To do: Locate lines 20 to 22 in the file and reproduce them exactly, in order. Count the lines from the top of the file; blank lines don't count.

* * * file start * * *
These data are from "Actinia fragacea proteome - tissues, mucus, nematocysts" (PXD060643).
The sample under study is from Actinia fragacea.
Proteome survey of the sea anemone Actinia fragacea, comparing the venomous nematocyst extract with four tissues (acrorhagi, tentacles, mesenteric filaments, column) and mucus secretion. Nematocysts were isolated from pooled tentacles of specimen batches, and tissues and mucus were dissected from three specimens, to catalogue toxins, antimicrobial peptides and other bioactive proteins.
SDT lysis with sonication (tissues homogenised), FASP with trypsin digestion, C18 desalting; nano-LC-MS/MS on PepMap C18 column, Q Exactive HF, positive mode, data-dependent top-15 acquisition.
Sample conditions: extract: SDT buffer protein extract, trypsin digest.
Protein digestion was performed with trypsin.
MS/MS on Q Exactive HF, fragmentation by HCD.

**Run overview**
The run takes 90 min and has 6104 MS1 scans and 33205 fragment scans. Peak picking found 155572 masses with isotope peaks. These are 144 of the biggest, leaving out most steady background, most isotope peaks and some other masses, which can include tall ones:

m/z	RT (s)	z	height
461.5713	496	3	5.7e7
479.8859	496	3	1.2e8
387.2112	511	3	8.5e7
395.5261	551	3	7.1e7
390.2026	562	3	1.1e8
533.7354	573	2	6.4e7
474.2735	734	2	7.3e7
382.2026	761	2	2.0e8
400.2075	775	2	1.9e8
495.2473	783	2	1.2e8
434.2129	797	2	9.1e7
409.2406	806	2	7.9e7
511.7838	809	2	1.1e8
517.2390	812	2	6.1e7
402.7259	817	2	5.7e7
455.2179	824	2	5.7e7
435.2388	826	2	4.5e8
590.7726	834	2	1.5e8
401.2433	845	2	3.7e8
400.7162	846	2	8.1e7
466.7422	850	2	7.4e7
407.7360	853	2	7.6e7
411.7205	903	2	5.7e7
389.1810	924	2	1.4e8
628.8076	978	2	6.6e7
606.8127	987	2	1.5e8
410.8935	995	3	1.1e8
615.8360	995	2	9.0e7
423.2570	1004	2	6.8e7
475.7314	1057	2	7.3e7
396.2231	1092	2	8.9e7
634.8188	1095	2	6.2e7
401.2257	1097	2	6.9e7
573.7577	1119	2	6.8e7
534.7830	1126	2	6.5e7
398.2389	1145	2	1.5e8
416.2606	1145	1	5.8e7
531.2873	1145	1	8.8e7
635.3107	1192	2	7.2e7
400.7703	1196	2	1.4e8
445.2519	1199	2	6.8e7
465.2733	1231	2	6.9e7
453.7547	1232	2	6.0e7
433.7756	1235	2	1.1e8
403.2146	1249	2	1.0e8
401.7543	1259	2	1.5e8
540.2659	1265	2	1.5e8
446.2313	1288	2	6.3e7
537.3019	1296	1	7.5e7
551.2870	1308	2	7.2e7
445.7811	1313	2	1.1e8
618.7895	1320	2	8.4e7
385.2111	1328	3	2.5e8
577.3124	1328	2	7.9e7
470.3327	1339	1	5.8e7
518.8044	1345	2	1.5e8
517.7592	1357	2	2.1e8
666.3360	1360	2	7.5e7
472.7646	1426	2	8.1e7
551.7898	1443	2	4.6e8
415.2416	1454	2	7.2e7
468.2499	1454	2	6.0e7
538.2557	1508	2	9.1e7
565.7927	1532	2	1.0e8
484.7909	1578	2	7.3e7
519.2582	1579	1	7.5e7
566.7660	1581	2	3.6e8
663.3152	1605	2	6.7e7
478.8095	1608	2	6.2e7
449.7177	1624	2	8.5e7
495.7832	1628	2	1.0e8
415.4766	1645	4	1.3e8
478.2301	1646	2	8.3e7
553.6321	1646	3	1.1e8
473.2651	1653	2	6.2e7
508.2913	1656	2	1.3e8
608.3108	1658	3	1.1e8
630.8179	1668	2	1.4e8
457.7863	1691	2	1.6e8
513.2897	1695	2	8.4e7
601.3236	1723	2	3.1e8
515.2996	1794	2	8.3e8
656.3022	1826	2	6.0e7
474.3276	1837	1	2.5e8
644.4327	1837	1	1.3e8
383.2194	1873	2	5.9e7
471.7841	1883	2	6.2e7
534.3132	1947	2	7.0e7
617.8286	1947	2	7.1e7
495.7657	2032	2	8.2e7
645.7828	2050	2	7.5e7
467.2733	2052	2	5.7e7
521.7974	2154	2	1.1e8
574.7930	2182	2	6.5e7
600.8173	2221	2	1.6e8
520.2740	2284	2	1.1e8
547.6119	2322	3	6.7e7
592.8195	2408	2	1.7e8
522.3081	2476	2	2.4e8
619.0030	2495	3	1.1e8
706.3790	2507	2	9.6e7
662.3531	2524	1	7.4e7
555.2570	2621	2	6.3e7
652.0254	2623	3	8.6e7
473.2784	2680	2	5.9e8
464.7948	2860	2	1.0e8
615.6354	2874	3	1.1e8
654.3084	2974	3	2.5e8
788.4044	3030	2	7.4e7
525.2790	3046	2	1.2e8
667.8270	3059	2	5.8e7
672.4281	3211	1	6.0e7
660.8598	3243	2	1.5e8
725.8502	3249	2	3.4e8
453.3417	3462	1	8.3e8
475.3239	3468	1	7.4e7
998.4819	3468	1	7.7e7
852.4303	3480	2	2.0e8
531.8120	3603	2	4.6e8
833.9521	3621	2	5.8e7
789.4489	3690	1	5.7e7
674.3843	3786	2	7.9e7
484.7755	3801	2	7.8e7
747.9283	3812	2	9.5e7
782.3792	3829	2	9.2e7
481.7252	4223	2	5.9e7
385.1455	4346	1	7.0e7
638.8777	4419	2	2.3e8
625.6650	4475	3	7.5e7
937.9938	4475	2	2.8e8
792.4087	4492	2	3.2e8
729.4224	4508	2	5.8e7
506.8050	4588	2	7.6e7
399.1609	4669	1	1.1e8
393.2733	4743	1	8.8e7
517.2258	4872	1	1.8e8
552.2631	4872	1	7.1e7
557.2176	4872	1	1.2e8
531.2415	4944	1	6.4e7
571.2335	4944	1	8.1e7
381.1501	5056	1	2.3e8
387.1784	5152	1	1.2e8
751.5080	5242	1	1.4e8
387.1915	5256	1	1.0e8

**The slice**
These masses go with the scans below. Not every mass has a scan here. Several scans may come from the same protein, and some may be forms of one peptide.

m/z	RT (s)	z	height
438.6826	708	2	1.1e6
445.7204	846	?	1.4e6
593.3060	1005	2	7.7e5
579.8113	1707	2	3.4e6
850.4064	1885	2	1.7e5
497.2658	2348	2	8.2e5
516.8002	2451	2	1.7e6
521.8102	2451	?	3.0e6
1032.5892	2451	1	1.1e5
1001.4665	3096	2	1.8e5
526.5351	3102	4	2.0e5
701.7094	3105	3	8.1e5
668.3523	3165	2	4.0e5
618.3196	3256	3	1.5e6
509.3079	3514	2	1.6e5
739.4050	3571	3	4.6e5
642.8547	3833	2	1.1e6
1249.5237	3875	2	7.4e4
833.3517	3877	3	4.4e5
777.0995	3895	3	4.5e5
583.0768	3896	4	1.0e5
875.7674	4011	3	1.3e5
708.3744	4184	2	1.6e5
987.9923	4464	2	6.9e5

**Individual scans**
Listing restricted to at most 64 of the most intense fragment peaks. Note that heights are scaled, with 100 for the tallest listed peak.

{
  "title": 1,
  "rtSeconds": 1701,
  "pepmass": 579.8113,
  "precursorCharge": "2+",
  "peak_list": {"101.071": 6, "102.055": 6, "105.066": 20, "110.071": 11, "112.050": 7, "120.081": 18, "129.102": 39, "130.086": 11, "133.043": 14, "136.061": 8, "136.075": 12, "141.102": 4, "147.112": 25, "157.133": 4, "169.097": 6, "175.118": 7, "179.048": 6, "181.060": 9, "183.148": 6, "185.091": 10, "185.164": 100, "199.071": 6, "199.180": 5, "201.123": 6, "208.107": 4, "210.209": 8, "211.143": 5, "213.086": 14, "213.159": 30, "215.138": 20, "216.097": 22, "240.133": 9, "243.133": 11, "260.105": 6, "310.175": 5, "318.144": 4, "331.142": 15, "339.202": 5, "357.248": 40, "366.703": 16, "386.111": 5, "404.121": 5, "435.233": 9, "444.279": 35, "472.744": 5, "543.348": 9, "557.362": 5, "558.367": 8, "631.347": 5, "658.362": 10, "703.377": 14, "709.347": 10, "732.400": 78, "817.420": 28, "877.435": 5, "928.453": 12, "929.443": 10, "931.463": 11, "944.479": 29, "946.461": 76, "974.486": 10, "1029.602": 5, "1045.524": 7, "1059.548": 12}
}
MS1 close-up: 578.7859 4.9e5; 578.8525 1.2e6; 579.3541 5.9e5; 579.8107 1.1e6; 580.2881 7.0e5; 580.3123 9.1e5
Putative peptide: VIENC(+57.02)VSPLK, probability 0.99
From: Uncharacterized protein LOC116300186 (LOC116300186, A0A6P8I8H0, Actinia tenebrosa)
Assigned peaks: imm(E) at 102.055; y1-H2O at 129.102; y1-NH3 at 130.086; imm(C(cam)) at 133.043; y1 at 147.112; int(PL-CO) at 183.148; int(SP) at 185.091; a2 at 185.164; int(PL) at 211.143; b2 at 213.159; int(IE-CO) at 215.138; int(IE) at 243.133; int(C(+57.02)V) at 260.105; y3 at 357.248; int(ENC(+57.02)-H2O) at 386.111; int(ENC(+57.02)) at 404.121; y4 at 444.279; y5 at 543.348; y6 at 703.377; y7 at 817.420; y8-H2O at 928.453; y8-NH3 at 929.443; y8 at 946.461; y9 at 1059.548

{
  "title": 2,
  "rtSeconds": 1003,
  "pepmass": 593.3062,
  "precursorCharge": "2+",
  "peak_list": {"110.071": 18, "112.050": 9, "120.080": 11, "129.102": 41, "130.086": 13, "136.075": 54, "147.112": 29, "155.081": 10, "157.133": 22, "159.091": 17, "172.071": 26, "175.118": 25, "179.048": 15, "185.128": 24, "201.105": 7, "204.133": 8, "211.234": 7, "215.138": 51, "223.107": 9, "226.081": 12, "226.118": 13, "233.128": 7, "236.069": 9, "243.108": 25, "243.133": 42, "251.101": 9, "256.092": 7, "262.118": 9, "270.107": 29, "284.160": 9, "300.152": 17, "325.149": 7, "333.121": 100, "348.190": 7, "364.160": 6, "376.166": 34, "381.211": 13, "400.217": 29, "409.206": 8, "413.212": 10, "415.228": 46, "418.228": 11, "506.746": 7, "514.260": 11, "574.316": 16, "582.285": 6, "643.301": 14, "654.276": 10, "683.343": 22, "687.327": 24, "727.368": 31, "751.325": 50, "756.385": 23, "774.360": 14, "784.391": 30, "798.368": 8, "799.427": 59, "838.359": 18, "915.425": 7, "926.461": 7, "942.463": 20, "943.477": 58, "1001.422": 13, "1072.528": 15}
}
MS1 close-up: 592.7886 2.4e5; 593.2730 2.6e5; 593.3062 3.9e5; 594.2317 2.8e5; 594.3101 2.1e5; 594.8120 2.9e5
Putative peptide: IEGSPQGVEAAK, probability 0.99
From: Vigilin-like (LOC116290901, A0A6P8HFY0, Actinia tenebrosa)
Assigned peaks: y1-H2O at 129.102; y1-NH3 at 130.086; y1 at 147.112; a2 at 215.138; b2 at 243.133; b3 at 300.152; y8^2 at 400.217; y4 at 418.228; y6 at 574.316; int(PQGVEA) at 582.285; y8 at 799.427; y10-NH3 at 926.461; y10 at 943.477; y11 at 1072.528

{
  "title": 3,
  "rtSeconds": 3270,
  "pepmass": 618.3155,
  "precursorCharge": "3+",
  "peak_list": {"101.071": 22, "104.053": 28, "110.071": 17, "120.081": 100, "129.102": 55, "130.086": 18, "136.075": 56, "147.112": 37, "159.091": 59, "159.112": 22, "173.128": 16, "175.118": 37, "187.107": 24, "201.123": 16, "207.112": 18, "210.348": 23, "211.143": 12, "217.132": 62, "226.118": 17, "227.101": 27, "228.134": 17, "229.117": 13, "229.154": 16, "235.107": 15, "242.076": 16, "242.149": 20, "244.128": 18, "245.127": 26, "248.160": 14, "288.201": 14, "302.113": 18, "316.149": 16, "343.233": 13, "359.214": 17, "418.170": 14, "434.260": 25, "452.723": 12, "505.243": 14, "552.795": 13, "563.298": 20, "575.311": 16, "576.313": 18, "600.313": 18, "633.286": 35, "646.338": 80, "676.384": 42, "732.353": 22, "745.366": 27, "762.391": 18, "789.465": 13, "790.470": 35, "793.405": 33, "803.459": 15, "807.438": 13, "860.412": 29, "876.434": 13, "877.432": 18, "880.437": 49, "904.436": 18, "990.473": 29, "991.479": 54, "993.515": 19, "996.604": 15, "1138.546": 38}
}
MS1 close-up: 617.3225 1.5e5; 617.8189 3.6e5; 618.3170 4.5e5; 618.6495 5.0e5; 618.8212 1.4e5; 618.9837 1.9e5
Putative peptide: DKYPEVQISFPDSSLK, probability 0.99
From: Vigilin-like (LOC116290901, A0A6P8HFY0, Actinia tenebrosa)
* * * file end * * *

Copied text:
495.2473	783	2	1.2e8
434.2129	797	2	9.1e7
409.2406	806	2	7.9e7